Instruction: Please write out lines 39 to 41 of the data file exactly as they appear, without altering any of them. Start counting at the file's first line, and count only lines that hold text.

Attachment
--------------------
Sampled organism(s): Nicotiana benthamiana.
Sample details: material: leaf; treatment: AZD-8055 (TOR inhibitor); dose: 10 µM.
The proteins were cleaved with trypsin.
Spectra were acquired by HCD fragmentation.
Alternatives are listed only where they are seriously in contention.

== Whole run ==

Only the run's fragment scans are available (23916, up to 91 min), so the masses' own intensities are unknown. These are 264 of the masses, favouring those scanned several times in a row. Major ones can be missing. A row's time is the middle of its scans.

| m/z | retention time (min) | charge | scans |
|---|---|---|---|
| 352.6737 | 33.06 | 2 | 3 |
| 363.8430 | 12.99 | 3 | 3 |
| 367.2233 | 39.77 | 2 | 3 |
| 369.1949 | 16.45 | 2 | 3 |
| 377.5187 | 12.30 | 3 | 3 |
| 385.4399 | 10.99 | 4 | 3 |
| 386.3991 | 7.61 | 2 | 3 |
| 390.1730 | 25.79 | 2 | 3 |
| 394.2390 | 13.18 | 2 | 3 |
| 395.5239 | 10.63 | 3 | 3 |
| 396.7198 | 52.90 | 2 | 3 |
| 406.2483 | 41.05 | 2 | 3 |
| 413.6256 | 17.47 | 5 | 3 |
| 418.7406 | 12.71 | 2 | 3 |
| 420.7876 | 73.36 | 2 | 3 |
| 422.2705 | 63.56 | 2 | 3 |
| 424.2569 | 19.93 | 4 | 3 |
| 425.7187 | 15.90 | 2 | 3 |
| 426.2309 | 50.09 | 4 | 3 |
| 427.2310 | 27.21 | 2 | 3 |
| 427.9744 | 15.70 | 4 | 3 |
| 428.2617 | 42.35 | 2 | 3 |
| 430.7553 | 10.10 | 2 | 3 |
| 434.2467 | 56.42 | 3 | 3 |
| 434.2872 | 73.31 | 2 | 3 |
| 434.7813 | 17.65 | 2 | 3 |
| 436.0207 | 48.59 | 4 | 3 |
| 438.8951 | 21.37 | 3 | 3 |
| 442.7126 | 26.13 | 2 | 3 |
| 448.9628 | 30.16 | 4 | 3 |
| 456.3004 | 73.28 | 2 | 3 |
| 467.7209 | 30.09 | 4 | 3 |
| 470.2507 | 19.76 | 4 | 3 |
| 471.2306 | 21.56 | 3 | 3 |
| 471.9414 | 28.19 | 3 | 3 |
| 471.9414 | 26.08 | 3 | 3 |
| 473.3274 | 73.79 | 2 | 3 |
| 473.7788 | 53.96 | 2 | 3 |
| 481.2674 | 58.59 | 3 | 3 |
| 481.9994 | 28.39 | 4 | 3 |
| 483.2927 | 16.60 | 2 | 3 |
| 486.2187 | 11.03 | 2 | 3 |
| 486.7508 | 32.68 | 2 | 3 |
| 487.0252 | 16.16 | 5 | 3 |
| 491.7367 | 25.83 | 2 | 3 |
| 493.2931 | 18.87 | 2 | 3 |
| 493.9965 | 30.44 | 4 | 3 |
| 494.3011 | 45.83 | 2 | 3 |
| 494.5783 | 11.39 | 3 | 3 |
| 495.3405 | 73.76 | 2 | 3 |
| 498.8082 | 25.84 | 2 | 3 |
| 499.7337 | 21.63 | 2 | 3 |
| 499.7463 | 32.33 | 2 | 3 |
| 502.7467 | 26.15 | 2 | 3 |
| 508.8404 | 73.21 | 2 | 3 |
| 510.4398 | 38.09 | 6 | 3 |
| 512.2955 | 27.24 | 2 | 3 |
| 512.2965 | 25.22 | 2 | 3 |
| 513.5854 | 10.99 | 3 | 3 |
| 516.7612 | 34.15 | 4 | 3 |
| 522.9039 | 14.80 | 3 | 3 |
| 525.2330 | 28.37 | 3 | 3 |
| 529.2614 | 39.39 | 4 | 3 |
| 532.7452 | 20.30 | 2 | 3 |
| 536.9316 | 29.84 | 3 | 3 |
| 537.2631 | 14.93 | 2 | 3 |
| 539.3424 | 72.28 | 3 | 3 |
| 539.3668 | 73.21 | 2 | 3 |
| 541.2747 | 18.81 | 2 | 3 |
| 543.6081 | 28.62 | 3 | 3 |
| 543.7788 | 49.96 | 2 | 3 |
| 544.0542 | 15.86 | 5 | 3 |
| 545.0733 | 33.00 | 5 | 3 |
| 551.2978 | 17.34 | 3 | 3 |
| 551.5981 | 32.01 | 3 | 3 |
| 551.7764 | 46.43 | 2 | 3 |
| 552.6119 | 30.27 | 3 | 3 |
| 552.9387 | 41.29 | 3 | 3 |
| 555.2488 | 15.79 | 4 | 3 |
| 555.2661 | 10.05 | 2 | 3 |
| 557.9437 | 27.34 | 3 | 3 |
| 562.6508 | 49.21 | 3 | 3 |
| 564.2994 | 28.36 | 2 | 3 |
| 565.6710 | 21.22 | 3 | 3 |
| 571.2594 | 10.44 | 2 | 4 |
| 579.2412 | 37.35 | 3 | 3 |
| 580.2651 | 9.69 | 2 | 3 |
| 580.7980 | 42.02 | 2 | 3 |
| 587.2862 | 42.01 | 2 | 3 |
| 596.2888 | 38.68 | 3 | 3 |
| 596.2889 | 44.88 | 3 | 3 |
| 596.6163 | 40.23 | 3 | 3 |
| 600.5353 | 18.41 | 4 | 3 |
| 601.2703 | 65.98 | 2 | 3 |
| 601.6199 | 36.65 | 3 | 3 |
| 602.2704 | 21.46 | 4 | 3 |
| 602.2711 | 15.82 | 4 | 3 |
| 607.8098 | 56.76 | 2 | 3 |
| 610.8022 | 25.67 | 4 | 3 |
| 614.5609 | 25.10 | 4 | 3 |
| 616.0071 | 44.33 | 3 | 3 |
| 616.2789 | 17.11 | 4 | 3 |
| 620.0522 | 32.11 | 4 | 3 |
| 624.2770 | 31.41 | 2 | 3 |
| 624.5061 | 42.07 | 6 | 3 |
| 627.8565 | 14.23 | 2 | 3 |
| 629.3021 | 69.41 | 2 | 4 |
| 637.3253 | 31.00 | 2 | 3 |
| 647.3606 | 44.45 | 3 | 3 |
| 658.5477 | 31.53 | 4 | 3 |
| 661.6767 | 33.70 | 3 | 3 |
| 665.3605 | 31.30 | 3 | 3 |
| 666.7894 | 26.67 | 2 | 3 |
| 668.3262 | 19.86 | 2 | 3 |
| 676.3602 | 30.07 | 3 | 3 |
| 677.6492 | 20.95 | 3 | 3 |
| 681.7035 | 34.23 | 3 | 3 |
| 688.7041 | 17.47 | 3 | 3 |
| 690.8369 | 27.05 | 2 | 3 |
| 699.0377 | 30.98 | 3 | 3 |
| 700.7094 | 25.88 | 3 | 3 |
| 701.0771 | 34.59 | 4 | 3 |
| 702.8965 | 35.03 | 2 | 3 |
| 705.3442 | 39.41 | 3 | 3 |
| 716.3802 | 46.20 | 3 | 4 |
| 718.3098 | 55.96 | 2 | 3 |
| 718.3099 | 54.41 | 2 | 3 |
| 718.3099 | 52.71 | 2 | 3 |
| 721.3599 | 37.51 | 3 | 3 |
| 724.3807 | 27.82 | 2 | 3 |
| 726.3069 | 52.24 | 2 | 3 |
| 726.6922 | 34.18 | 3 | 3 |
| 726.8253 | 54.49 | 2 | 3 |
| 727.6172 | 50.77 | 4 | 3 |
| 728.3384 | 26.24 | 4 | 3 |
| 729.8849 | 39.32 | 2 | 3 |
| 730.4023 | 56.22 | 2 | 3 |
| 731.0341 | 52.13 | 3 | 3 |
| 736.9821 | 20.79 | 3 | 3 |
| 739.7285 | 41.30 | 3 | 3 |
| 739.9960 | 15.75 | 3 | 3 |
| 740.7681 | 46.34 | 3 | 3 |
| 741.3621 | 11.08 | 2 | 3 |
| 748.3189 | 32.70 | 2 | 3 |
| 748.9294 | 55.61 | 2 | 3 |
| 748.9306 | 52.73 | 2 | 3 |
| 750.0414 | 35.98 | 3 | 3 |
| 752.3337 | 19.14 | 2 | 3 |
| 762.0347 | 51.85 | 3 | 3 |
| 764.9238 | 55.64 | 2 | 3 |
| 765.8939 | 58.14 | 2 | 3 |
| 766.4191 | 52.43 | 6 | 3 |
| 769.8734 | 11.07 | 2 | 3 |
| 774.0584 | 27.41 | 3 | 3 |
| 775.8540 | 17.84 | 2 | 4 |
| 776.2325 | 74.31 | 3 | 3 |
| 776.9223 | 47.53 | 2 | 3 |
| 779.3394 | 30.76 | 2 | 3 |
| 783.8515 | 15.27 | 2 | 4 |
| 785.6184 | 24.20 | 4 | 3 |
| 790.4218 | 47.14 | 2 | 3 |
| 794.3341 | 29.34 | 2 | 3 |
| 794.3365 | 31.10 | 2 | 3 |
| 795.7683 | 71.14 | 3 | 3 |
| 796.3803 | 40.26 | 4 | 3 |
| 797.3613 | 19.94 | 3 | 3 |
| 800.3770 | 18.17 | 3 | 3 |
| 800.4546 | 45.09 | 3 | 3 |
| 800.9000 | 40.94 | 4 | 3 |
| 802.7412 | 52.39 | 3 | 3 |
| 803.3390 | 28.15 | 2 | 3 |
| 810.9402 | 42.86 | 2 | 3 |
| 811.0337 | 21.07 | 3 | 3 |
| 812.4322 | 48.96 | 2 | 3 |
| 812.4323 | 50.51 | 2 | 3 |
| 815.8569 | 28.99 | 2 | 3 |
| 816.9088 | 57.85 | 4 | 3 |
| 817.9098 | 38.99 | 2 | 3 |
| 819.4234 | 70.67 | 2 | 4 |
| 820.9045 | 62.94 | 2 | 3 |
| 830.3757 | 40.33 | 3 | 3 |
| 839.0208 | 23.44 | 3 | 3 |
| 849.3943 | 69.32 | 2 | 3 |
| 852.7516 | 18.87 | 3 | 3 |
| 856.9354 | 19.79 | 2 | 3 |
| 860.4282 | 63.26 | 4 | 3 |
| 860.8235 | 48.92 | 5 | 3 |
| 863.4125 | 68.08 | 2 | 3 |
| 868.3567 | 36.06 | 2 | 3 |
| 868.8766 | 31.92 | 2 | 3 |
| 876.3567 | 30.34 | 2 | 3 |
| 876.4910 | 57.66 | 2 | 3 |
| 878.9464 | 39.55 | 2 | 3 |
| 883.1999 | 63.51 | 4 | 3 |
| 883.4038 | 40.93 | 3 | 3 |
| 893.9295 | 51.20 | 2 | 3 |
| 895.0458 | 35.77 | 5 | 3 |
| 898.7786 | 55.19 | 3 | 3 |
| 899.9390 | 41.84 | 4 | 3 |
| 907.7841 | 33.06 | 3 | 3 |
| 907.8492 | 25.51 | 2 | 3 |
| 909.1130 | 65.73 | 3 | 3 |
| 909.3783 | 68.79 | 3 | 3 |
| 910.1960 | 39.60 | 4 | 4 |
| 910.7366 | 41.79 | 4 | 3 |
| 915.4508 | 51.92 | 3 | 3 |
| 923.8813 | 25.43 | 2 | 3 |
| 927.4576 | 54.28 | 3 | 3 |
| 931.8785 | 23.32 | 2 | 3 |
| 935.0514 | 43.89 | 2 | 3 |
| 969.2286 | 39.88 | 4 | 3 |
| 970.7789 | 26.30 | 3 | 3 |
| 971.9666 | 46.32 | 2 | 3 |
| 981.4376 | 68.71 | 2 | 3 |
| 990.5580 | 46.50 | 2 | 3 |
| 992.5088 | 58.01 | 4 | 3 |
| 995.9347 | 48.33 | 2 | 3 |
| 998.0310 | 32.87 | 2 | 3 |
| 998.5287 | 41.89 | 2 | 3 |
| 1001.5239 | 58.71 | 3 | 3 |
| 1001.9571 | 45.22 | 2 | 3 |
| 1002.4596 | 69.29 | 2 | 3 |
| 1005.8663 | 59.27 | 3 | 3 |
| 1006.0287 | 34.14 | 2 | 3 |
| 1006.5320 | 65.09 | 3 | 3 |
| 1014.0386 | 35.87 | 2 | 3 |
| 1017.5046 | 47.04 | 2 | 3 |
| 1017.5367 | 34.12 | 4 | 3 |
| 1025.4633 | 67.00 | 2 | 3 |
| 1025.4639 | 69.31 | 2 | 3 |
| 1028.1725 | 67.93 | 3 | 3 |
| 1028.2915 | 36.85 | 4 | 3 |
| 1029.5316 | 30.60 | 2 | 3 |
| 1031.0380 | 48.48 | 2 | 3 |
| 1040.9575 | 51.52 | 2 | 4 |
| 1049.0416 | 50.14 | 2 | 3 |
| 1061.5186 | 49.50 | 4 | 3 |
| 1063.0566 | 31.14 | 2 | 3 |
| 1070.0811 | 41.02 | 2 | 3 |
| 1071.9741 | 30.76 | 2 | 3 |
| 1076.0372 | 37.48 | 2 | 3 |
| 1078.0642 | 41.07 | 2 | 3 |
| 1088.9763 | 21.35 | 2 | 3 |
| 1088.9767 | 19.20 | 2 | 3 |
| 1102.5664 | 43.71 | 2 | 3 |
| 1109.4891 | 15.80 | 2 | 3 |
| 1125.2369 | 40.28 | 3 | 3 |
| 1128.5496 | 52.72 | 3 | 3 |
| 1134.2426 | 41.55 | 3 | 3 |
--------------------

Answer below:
| 448.9628 | 30.16 | 4 | 3 |
| 456.3004 | 73.28 | 2 | 3 |
| 467.7209 | 30.09 | 4 | 3 |